Writer of Horror Fiction

Posts tagged “vampires

Review of Stephen A. North’s “Tusk and Sedation Dentistry”

Tusk and Sedation Dentistry are two horror short stories with dentists as their main characters.  Tusk has us sitting down next to the young, beautiful neighbor of an older dentist who enjoys regaling her with tales of his adventurous youth.  You see, he has countless trophies from trips abroad adorning his office walls.  But one particular trophy, an oddly elongated tooth, has caught her eye and she is insistent on hearing how the good doctor came across this strange artifact.  Though reluctant, the dentist begrudgingly shares his journey of dark discovery.

Sedation Dentistry is like the sickly sweet dessert after devouring a darkly delectable meal.  Weighing in at only a couple of pages, this tidbit reveals how tremendously horrifying dentistry might be.  Spending every day starring into the deep, dank abysses that are people’s bacteria infested mouths and then being forced to stick your fingers inside those vile maws must be a nightmare for some.  Even worse must be the secret fear that those horrible ivory pillars could come slamming together at any second to grind the flesh off the bones of your fingers…

These two ‘toothsome tales’, as the author describes them, are a quick, painless read, poured through faster than it’ll take you to go through your next six month checkup.  Tusk leads us into a chultun-an underground chamber on the Yucatan Peninsula where our dentist friend is hunting for treasure with a couple of comrades.  This dark lair shares some disturbingly similar characteristics to the open, steaming holes that are the mouths he deals with as a dentist, including the sharp, pointed teeth.  Sedation Dentistry fooled me in the first couple of sentences, with its description of a cavernous, plague infested mouth that was as ominous as the caverns found in Tusk.

Quick easy reads for those chomping at the bit for a taste of horror.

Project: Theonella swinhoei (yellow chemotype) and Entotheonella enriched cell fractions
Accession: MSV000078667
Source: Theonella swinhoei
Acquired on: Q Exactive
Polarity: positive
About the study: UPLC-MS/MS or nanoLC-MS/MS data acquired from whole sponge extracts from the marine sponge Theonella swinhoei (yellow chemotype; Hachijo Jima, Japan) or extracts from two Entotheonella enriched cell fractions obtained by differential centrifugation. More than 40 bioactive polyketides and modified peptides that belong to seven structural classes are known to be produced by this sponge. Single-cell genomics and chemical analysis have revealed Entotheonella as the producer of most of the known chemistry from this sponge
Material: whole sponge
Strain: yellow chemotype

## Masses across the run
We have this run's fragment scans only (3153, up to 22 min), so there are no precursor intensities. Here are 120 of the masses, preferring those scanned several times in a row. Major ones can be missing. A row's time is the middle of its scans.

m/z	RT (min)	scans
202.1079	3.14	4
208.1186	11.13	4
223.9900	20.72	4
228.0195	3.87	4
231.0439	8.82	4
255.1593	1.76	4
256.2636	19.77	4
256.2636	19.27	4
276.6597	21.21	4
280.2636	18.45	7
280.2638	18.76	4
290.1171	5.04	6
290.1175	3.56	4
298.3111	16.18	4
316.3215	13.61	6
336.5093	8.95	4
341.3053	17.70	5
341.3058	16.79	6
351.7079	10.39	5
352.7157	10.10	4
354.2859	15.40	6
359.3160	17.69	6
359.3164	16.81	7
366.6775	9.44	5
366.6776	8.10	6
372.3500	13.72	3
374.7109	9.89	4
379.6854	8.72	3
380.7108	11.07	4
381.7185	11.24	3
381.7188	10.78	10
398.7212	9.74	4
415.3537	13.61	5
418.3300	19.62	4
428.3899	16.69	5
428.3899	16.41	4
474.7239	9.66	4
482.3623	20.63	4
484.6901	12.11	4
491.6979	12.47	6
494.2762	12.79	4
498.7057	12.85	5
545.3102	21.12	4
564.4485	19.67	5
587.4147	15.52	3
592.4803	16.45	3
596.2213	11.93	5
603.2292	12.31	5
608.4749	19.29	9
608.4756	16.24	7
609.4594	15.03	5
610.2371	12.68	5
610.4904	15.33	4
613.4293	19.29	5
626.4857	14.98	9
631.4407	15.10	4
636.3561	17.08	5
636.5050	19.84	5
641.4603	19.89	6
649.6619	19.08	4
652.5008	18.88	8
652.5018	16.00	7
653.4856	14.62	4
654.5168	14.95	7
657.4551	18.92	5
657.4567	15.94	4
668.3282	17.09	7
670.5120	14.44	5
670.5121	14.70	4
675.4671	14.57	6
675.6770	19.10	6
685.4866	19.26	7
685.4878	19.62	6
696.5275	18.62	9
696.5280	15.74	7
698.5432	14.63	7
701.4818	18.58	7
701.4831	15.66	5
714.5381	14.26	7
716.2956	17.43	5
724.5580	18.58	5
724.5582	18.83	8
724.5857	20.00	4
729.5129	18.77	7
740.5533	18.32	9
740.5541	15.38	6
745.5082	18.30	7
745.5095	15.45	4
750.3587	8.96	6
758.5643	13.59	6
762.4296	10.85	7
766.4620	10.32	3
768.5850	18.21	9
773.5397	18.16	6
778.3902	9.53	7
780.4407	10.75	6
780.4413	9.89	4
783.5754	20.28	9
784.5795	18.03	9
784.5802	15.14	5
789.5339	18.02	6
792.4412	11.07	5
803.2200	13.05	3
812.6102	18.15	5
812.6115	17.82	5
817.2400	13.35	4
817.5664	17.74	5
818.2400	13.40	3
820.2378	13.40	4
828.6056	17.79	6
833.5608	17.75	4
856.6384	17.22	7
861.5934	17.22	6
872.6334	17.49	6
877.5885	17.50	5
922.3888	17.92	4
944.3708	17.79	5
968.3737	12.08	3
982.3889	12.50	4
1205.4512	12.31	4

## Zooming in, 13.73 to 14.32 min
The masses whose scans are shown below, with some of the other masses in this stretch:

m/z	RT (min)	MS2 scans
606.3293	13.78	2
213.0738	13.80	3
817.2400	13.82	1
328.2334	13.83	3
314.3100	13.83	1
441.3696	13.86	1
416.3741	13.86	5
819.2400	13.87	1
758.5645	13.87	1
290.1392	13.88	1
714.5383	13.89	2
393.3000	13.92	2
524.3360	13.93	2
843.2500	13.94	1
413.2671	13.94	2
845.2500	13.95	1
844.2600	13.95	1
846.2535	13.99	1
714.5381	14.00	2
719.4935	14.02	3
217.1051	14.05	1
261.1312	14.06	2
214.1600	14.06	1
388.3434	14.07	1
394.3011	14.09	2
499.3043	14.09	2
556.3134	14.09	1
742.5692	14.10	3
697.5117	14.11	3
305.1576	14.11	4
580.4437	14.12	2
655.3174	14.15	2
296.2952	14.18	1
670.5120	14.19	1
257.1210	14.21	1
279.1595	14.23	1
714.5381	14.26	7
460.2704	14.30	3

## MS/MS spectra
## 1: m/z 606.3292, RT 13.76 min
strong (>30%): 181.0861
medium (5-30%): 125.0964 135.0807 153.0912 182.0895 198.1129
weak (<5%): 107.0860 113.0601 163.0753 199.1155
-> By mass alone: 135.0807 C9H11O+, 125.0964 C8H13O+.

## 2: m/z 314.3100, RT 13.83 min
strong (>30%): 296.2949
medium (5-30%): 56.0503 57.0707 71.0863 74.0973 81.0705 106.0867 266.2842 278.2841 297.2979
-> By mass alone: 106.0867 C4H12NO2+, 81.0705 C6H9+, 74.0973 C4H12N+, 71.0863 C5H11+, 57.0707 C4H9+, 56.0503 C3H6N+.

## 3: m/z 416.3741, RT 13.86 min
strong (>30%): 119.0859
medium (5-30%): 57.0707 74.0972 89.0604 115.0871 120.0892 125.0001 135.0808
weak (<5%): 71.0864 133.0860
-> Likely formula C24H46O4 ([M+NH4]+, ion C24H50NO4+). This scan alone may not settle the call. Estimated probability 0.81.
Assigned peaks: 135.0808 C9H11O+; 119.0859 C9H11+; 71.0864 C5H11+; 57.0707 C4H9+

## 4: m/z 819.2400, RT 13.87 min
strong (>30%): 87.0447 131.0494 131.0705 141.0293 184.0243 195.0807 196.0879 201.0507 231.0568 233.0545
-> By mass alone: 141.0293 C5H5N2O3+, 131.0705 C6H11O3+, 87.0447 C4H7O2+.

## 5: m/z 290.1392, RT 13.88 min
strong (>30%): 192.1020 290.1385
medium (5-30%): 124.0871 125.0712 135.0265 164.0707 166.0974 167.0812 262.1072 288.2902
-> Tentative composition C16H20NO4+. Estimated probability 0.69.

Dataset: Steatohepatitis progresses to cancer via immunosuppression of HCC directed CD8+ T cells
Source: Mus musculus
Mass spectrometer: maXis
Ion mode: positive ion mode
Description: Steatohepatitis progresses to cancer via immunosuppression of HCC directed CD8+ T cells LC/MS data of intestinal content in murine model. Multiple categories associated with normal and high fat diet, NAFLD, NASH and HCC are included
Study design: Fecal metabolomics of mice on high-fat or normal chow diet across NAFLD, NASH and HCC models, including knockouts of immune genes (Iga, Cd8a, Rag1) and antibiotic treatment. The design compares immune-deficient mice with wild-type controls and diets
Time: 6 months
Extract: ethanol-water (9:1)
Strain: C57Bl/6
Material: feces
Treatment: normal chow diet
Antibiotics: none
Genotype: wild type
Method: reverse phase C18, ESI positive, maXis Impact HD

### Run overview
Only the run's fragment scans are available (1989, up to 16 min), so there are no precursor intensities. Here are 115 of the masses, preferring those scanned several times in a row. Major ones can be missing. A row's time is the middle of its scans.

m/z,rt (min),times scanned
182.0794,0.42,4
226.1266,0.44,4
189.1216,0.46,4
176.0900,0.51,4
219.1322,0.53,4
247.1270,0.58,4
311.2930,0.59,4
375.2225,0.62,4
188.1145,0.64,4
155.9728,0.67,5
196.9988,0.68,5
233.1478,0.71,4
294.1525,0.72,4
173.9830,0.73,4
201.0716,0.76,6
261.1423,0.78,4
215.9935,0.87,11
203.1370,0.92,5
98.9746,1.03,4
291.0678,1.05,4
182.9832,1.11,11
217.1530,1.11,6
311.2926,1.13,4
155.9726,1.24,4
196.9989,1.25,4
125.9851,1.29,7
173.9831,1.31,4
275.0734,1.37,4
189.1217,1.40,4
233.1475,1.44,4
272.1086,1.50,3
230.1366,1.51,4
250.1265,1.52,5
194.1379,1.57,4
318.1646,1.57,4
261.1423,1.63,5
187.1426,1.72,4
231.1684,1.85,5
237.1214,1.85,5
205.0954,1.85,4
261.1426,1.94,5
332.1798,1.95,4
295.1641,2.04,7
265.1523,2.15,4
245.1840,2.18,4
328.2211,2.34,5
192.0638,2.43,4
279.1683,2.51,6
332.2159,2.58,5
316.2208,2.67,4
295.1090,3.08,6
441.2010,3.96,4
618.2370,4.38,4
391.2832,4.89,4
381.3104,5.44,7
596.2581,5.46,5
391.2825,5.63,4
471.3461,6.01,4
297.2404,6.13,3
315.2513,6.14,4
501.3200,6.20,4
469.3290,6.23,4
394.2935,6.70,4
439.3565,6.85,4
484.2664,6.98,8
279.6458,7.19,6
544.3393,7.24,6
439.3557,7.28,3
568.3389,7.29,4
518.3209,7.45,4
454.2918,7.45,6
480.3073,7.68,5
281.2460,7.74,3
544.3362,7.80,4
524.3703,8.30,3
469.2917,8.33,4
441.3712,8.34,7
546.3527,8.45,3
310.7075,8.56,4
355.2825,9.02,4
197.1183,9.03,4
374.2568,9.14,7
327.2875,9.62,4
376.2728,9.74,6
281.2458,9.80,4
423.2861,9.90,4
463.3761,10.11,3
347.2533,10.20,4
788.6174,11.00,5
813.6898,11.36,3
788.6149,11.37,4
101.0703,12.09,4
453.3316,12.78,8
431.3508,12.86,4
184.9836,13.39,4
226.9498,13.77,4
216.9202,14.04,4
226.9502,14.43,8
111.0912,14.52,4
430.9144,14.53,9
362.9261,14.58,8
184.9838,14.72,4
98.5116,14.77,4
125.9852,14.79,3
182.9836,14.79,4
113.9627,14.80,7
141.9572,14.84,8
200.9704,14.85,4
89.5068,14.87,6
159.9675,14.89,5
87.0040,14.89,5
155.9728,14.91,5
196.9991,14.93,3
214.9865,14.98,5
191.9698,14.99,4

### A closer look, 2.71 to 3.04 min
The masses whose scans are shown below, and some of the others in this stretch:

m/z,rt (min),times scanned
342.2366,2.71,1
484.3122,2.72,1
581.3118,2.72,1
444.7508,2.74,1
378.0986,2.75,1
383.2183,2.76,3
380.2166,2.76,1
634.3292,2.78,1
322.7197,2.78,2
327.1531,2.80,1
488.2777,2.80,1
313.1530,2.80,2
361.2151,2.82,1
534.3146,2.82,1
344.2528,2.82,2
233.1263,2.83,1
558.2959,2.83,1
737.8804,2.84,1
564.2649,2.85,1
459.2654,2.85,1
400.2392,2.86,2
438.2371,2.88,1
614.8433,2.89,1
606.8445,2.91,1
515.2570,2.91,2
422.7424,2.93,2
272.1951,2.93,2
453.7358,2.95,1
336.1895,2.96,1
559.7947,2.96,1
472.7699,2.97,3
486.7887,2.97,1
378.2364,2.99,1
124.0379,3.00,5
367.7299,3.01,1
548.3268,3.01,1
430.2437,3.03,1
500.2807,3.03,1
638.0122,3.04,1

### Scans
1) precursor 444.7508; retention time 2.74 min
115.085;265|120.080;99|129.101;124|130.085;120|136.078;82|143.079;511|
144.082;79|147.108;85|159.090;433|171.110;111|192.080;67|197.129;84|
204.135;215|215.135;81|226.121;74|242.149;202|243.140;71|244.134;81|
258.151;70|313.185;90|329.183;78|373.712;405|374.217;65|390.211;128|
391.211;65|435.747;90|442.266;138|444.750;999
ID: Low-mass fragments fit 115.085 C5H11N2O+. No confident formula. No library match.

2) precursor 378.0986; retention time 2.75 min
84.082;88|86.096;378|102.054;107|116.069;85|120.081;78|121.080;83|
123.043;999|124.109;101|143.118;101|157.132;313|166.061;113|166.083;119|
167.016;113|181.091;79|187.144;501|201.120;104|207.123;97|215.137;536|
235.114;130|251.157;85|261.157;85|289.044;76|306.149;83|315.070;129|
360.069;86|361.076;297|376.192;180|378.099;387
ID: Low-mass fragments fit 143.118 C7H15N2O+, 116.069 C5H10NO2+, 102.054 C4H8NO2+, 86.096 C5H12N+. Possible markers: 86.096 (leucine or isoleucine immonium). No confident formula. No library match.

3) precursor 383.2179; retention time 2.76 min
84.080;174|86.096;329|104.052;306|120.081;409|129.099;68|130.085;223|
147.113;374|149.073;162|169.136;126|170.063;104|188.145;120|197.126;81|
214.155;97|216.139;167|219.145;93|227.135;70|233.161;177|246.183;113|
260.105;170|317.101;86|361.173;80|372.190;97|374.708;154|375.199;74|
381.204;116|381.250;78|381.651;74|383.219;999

Tusk and Sedation Dentistry can be found here:  https://www.amazon.com/Tusk-Sedation-Dentistry-Stephen-North-ebook/dp/B074PTDDJD/ref=sr_1_1?ie=UTF8&qid=1504145557&sr=8-1&keywords=tusk+and+sedation+dentistry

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Review of L.M. Labat’s “The Sanguinarian Id”

The Sanguinarian Id introduces us to Hael, a child found abandoned and left for dead in the woods outside of an asylum in England in the late 1800s.  Taken in by the doctors there, they are fascinated by this little girl who remembers little of her past and appears to be supernaturally resilient and strong.  They search for but fail to find anyone who knows who she is, which is completely satisfactory to Dr. Strauss and especially Dr. Mendelson, who run the asylum.  They have spent much of their time experimenting and torturing their mostly female patients and have devious plans for Hael as well.

This story combines elements of gothic horror with a journey of self-discovery.  Hael doesn’t truly understand what she is, but begins to grasp the truth while doing her best to escape her nightmare existence.  Despite her efforts to escape the clutches of the mysterious and purely evil Mendelson, it appears that their destinies are firmly intertwined long term.

The first part of the book takes place in Hael’s childhood years, and the author has given it a strong flavor of gothic horror like we get from the classics of the era: Dracula and Frankenstein.  The latter half of the book leaps forward a half century when we are thrust into the middle of World War II Germany, where Hael continues her lifelong quest for redemption and revenge.

The story is intriguing, pulling us deeper into the dark underworld Hael both lives in and tries to make sense of-she has been abused, beaten, terrorized, and violated throughout her life.  In turn, she has worked to extract revenge on those who have done this to her and those she cares for, while trying to find some sense of self.  She lives both in the real world painted black with despair and misery the Nazi’s have unleashed, and in the supernatural world-a world filled with pure blood and half-blood vampires and other monsters far worse.

This is the author’s first novel and in many ways is an impressive bit of storytelling, especially for someone who is barely into adulthood.  The depth of research and understanding it must have taken to develop this world and underworld filled with supernatural characters and creatures must have been substantial.  The author has developed a vibrant, bloody, dark, grim world and a character that successfully manages to give the reader someone to both respect and care for, while also fearing them and the dark acts they are capable of doing.

There is a fair bit of tell vs. show in this story and the dialog, at points, is a bit awkward.  The main character’s use of the word “bitch” on multiple occasions as an insult to her male enemies in the World War II era felt a bit out of place, though that is a minor complaint.  There are some awkward turns of phrase here and there while some of the story transitions are abrupt.  We go from knowing little to nothing about the monsters that inhabit this world early on in the story, to Kael having extensive knowledge of them later on.  We did not get to join her on that journey of discovery and it felt a bit like an opportunity lost.